Councilwoman Jannie Blackwell, city officials and and hundreds of others braved the wind and rain Thursday night to honor the memory the 270 homeless Philadelphians who died this past year.
With candles lit inside the darkened sanctuary of the Arch Street Church across the street from City Hall, hundreds gathered for an hourlong annual service commemorating Homeless Memorial Day.
Similar services are held across the country in nearly 150 cities. The events coincide with the first day of winter as a reminder of the plight of the homeless who face falling temperatures in the depth of the colder months.
“Nothing is more important than fighting homelessness,” said Blackwell, who led a call-and-response reading of a Call to Action to end homelessness in the city. “I don’t believe that America will be the nation it can be, or that our city will be the city that it can be, as long as we have people sleeping on the streets.
“It’s a matter of will, not money,” she added. “We have the money to do it. But we haven’t made the commitment to do it or demonstrated the political will to do it. And that is why people die … It’s absolutely wrong.”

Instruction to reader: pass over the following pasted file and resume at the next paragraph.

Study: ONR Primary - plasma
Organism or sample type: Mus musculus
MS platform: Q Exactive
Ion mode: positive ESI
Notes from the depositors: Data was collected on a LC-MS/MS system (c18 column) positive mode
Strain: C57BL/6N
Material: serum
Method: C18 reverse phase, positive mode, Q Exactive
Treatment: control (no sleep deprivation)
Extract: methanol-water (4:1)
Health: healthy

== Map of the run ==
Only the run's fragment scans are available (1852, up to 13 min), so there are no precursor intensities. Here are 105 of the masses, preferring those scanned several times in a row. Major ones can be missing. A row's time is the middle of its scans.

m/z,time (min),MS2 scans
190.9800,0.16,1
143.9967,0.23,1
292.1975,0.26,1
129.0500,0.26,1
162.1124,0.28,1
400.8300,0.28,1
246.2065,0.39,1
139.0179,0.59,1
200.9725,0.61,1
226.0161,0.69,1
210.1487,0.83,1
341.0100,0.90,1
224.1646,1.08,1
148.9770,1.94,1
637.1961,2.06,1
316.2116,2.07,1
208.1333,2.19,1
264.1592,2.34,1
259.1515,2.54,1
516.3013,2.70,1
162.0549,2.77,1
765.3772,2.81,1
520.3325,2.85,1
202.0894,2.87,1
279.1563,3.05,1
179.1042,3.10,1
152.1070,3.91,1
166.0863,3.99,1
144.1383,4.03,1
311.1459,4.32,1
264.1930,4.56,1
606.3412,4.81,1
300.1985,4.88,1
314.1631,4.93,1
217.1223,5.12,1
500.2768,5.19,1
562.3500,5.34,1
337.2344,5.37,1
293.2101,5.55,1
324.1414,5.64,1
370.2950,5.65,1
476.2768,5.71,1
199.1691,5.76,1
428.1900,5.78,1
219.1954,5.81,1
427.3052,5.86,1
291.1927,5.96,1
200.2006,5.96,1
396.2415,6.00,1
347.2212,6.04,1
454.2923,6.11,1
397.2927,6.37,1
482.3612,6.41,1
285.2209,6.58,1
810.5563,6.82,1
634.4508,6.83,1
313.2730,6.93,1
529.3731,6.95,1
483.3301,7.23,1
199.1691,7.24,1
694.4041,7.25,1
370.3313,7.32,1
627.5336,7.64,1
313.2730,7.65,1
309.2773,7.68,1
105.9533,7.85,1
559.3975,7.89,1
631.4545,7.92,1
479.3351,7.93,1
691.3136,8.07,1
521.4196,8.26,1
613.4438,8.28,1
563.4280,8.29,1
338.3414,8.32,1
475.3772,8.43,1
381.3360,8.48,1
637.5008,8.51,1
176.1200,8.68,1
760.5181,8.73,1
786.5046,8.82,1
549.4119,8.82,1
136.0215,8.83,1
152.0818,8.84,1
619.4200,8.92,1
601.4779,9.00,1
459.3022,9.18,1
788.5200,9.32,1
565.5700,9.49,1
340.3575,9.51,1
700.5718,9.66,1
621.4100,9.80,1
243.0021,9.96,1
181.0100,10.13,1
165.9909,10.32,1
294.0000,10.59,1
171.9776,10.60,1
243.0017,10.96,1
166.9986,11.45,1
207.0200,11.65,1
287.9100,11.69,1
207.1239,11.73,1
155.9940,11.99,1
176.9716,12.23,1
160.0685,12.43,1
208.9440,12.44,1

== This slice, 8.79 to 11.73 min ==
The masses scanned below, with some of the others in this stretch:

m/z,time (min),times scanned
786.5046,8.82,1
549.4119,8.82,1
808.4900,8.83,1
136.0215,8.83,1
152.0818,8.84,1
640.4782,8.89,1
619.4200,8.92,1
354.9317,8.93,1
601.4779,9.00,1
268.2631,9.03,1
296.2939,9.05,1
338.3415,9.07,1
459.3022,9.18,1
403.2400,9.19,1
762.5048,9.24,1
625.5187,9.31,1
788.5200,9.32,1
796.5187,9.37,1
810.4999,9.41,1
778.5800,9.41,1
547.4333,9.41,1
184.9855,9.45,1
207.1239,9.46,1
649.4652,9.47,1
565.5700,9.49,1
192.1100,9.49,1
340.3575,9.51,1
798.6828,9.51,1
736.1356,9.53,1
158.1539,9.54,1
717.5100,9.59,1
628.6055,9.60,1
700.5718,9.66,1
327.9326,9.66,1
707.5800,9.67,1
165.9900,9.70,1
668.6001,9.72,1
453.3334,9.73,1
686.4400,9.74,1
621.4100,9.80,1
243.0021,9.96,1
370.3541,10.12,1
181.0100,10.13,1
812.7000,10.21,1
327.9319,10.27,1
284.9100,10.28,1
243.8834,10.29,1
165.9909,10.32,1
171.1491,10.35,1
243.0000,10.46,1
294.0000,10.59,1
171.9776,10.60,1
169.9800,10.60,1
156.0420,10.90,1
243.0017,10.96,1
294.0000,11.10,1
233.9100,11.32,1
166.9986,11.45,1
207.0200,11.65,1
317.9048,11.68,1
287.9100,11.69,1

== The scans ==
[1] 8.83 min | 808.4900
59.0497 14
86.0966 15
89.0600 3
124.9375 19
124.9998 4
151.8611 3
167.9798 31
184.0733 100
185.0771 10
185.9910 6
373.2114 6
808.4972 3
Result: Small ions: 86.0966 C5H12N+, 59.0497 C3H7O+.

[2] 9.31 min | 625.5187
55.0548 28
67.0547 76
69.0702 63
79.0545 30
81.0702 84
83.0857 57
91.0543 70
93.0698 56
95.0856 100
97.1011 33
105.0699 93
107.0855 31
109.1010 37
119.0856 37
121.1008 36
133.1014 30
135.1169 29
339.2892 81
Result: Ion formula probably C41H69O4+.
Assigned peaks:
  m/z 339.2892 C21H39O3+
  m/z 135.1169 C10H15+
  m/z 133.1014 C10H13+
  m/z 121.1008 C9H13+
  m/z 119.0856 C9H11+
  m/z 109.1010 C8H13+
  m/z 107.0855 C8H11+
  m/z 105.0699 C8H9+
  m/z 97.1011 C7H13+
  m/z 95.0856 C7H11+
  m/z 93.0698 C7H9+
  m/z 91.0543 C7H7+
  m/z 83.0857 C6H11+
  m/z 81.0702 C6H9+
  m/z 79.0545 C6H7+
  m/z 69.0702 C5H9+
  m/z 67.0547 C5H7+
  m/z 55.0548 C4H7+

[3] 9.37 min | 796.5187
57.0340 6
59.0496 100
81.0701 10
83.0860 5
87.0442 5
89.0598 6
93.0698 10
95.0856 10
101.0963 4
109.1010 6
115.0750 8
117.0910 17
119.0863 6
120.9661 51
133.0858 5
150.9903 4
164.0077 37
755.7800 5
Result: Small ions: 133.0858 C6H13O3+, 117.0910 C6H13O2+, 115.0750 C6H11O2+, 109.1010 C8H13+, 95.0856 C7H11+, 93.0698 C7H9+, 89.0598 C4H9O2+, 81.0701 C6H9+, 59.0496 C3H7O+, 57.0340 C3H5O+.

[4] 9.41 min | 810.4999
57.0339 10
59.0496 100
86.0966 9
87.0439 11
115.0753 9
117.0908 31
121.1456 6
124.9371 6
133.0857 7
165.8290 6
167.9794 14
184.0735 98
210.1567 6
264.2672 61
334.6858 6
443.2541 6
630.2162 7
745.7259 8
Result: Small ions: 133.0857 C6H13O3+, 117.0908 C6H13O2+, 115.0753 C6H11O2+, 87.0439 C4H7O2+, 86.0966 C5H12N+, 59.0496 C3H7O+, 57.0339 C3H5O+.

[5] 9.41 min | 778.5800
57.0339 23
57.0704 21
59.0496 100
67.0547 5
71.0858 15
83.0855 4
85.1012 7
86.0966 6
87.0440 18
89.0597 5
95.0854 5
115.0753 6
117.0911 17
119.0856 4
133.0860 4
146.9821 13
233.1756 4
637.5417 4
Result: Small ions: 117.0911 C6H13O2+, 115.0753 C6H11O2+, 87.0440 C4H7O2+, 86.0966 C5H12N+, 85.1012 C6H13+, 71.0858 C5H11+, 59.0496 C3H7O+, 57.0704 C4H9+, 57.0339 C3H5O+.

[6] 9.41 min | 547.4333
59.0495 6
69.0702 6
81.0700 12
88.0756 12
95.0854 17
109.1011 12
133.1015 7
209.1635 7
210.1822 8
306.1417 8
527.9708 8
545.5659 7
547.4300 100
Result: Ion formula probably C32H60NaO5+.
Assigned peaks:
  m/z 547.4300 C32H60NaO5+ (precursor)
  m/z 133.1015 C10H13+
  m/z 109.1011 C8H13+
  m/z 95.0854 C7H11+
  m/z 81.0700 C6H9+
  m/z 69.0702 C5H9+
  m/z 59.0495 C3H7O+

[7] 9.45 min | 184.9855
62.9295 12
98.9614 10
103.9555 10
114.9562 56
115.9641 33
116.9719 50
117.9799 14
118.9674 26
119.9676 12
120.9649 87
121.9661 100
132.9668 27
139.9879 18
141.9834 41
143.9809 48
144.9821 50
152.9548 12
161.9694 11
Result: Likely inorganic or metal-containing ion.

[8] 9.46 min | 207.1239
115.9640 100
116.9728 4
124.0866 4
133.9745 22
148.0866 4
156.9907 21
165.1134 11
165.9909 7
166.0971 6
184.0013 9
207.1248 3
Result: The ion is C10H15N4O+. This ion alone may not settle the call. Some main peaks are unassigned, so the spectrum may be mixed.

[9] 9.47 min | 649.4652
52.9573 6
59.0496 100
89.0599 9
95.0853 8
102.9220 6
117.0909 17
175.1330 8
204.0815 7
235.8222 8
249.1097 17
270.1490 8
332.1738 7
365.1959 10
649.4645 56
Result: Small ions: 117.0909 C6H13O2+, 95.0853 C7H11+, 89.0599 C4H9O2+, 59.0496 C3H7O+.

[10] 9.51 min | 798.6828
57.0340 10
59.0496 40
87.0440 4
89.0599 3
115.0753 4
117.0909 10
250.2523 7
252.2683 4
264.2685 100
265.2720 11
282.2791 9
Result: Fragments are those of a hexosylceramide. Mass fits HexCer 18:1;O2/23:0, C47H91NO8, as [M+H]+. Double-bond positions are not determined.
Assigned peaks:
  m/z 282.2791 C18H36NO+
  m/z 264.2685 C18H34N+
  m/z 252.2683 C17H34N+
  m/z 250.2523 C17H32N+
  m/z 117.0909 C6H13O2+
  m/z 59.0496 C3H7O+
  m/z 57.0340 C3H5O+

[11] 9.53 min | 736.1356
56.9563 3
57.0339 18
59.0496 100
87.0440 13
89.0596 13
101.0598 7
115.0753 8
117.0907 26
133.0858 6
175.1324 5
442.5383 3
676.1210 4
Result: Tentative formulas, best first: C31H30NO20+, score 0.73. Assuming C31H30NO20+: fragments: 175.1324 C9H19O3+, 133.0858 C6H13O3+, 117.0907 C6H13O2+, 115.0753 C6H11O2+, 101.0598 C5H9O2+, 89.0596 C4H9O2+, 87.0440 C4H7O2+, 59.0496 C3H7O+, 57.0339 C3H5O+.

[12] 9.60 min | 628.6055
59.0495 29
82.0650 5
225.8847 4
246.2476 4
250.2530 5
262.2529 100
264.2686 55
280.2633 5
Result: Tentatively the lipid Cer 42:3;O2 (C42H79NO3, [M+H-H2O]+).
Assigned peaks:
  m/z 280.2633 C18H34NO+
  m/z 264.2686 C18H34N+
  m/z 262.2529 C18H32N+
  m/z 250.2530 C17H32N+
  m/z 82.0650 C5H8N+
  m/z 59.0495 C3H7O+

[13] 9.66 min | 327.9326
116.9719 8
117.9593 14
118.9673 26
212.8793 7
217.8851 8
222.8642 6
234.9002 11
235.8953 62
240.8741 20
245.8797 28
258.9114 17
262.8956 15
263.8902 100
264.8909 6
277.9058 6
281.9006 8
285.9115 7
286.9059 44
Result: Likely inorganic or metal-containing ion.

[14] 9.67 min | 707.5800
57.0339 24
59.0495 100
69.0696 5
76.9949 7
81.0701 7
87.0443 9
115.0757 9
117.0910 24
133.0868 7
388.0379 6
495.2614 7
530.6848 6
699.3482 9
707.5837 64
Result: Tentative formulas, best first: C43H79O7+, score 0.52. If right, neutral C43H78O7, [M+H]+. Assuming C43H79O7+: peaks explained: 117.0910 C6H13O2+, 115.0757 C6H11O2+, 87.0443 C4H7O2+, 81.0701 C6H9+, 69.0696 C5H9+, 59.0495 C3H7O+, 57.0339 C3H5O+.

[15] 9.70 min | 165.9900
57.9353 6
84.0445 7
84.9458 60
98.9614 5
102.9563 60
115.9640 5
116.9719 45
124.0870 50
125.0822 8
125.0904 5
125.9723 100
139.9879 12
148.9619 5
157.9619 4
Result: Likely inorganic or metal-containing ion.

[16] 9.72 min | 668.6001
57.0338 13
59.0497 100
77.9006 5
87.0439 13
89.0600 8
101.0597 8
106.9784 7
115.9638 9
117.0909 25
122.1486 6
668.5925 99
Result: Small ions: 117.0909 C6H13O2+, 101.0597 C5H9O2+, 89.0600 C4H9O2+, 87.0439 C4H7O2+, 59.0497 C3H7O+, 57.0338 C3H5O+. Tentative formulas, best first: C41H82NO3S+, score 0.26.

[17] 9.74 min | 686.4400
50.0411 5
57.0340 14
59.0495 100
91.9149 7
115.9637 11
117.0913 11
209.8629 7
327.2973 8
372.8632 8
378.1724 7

With the theme “Remember, Hope, Heal and Fight,” the event featured vocalists and personal reflections by residents who shared stories of life and death as well as struggles and triumphs inside the ornately decorated and dimly lit church sanctuary.
About three-quarters of the way through the service, candles were lit and there was an interfaith reading of a Psalm of Lament by the Rev. Schaunel Steinnagel and Jackie Chapman both of the Welcome Church; Mecca Robinson of Forget Me Knot Youth Services; and Rabbi Eli Freedman, Rodeph Shalom.
It was followed by a reading of names of about 270 people who died homeless on Philadelphia’s streets in 2018.
Almost 600,000 people experienced homelessness during a particular night in January 2017, according to a point-in-time count by the city’s Office of Homeless Services.
Just how many homeless there are in Philadelphia is up for debate. A federal report issued in early December estimated there were 5,788 homeless people in the city, up 1.7 percent from the previous year. Of that number, city data counted 1,083 living on the street.
The federal report also said Philadelphia had the 13th largest homeless population this year — something city officials were touting not long after the report was released.
This is counterintuitive to what is certain about Philadelphia: The city has the highest poverty rate among the nation’s 10 most populous cities, with roughly 400,000 people living below the poverty rate.